Parents tend to go on the extreme side. They tend to ground their child for a month. That’s pretty extreme. You have to ask yourself, what behavior precipitated that decision to ground my child for a month, and does that behavior match? So, that actually leads to consistency, which is the third component. Consistency is, can you follow through with the consequence as a parent? Can you follow through in being sure that the consequence is carried out and completed? Take for example, that thing that I had mentioned earlier about being grounded for a month. Are you able to follow through to be sure that your child is grounded for a month?
Now, I was working with a family where it was just a single mom and she would issue consequences of grounding her child for a month. However, she was working after school and so there’s no way for her to monitor her child. When we went through the components of whether or not that was an effective consequence to be giving her child, she immediately realized that it’s not, because she cannot monitor him when he’s at home and she’s at work. There’s just no way for her to do that. She couldn’t take the time off of work to call in and be sure and have him check. She just didn’t. So we had to adjust the consequence in order to make it work for what she could follow through with. So, we actually changed the consequences for times that she could be there to monitor him and to help him and to do that. And so, we just had to make some adjustments to that.
But you have to ask yourself as a parent, if I’m issuing a consequence, is this something I can follow through with? Remember, sometimes you issue a consequence, but the consequence is also on you. If you are going to ground your child for a month, in a way, you’re grounding yourself for a month. Are you able to follow through with all of that? Are you able to do that? Ask yourselves those questions. All right? That is the third component. The fourth component is, is this consequence important for your child? Because if they don’t care about it, the consequence is going to be ineffective. They have to have some value in the consequence. It has to be important for them to realize, “Hey, I didn’t like that. That’s important to me. I don’t want that to happen again.” So ask yourself, is this important for my child? Is this important for my child to actually start to change their behaviors? That’s the fourth component.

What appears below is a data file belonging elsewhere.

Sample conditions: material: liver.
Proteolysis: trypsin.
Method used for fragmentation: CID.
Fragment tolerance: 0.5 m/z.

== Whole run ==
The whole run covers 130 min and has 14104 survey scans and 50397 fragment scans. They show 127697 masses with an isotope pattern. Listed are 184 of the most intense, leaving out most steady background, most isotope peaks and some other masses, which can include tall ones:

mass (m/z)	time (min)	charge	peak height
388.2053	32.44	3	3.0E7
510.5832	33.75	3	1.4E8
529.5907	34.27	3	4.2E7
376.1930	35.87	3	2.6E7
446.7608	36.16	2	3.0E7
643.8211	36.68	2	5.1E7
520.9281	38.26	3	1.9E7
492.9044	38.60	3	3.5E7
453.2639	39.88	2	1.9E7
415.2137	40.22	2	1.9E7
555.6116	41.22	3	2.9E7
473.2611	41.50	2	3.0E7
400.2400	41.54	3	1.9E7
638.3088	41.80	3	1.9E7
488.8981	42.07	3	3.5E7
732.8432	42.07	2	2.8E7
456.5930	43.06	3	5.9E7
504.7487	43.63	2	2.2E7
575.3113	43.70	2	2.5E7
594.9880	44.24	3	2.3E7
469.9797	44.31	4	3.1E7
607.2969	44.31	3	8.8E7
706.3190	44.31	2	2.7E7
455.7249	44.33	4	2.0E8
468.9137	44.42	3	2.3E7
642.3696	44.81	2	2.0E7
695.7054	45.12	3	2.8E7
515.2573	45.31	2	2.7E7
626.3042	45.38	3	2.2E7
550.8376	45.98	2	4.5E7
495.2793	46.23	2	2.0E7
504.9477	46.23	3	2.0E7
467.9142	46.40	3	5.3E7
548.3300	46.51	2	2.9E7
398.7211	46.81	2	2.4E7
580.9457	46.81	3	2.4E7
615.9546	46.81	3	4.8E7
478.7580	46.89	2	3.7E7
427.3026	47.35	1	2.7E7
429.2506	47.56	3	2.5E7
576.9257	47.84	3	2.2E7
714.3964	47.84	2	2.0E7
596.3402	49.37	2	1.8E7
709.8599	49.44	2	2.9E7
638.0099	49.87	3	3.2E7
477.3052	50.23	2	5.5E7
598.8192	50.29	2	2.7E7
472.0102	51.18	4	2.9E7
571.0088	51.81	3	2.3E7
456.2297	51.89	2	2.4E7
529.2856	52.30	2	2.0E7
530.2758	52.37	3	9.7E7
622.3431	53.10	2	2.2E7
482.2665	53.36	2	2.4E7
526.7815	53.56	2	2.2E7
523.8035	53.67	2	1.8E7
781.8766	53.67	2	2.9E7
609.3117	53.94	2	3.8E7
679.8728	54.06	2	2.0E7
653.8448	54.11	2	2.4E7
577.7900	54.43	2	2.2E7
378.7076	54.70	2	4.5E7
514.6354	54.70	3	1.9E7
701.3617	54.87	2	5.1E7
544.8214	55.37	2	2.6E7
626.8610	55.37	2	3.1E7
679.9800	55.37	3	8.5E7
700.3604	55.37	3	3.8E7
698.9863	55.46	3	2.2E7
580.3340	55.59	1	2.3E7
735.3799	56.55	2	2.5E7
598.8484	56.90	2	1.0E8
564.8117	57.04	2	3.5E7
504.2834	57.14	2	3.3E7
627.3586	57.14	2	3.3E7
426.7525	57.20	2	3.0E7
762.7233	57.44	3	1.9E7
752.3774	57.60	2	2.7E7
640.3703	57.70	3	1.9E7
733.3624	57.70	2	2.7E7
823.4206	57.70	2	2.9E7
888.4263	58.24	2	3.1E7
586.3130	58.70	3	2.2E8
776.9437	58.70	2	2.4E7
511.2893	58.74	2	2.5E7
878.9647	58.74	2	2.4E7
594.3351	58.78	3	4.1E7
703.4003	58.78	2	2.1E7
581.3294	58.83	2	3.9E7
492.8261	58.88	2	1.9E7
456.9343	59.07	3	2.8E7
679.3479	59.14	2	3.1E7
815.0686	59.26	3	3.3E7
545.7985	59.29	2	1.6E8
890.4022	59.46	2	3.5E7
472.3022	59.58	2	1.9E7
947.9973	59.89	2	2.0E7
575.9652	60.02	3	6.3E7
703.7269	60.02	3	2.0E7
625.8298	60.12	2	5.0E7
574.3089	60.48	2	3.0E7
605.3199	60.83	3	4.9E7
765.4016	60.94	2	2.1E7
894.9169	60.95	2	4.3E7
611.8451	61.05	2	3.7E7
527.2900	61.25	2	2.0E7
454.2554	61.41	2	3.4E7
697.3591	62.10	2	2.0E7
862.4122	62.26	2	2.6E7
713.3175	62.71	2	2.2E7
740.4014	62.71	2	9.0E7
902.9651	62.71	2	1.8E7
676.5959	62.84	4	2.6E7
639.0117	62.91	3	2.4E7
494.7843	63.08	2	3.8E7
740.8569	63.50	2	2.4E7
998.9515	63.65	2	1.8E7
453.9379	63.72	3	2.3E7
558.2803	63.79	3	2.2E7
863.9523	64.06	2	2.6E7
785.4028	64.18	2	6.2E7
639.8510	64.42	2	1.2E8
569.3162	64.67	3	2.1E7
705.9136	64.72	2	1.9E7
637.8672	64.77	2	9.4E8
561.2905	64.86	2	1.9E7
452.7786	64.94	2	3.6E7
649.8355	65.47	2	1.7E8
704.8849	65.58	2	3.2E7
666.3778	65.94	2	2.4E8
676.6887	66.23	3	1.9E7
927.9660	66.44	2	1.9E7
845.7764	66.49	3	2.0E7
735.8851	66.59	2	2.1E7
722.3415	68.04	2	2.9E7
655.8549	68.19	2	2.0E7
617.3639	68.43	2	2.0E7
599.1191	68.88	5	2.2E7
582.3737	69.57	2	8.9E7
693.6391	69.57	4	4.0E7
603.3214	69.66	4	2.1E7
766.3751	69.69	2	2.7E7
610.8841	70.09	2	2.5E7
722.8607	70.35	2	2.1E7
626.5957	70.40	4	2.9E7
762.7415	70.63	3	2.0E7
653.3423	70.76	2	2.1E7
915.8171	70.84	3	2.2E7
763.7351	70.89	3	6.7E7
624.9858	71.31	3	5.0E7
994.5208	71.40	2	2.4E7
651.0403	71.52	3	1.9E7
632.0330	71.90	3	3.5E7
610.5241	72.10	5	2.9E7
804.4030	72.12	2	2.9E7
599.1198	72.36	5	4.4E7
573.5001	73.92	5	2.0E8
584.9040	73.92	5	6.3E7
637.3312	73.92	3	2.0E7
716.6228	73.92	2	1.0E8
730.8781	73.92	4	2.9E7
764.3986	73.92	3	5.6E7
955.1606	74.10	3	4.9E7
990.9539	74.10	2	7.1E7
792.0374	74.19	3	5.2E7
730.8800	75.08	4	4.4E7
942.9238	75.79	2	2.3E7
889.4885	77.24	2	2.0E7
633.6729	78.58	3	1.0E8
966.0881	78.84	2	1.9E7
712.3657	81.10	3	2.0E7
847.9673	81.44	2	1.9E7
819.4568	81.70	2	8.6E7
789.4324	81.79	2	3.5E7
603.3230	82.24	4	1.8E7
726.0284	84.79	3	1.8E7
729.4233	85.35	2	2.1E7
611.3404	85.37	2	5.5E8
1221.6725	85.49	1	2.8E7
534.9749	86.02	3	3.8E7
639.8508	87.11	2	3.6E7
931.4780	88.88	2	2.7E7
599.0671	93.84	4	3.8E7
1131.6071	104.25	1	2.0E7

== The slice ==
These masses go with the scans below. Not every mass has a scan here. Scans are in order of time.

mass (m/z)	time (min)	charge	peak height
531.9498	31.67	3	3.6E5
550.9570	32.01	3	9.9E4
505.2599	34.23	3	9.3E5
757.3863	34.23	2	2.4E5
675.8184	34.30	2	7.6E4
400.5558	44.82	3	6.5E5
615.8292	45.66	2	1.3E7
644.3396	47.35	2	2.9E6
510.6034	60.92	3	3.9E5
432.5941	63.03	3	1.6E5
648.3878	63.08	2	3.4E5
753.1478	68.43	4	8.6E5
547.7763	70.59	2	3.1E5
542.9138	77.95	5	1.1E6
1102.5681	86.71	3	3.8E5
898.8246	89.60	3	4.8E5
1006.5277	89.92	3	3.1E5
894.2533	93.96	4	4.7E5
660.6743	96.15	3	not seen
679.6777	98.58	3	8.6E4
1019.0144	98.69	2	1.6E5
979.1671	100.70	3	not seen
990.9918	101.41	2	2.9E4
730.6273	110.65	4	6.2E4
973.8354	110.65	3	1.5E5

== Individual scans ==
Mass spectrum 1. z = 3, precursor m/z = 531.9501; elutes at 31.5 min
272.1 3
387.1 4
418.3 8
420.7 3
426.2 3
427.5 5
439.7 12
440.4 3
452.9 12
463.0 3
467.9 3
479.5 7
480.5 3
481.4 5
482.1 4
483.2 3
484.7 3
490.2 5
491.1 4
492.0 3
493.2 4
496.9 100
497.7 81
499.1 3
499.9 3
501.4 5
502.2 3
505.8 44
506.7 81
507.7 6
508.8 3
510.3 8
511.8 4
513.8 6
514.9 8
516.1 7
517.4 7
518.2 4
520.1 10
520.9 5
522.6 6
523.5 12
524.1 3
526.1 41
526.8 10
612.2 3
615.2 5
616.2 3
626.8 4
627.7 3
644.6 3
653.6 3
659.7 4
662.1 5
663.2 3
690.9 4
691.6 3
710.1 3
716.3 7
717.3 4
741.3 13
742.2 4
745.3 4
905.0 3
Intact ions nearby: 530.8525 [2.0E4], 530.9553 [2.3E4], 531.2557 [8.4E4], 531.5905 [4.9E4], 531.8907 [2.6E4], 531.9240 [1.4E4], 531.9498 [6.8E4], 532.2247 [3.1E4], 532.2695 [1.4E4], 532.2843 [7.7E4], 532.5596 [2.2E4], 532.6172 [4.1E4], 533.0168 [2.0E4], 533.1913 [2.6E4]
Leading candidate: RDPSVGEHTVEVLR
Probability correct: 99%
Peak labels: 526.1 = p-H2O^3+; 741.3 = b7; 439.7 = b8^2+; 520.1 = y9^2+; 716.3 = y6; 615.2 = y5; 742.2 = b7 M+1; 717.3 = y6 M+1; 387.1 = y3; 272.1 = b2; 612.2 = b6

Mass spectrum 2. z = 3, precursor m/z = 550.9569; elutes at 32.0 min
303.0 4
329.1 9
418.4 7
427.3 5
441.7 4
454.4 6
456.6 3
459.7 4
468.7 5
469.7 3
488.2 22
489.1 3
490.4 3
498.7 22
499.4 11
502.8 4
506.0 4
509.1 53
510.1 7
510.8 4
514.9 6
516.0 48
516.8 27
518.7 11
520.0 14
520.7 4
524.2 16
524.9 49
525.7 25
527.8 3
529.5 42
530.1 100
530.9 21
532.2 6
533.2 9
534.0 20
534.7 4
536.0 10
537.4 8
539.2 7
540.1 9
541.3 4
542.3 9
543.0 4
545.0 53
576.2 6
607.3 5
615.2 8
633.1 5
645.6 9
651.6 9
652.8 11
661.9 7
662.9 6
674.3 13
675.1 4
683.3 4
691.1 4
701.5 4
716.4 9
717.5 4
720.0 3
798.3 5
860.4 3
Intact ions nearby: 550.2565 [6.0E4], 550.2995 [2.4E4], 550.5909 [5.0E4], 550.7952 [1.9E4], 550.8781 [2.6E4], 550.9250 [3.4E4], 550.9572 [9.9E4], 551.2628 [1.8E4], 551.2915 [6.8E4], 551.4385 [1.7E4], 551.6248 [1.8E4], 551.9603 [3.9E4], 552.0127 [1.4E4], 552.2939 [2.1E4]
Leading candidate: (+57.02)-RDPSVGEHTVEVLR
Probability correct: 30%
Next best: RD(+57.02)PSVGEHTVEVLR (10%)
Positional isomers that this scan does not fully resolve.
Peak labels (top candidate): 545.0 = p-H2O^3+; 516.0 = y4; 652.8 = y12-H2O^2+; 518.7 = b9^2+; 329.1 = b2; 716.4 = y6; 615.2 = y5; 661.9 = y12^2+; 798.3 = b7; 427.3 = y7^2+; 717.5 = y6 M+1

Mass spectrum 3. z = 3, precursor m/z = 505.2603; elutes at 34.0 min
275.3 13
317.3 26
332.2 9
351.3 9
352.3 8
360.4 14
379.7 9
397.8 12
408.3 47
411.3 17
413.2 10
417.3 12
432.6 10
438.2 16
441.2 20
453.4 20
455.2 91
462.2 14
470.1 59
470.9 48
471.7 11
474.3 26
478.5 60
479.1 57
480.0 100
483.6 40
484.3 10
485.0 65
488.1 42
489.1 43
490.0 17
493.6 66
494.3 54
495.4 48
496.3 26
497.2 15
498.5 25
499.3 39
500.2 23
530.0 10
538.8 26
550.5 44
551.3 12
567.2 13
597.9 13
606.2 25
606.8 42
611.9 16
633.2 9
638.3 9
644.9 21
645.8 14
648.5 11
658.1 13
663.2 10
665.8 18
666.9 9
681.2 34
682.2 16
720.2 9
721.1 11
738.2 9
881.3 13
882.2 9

The fifth component is varying the consequence. This also is a tricky one for parents. A lot of parents that I’ve worked with usually have three consequences that they give out for everything. Misbehaviors small or big, they’re just giving out the same consequence. You need to adjust and you need to vary the consequence based on the behavior. And in fact, you can have different consequences for different behaviors because again, you’re trying to measure degree and size. Does it match the misbehavior? You’re going to evaluate the consistency of your ability to follow through. You’re going to evaluate how important it is for your child and you’re going to evaluate if you’re going to be able to give it immediately. So, give yourself some flexibility and some latitude to adjust the consequences as needed and that you are not going to be giving the same consequence all the time to your child. You’re going to adjust it and especially as your children get older, you’re going to vary the consequence. You’re going to adjust it and make it work, so being flexible with the consequences.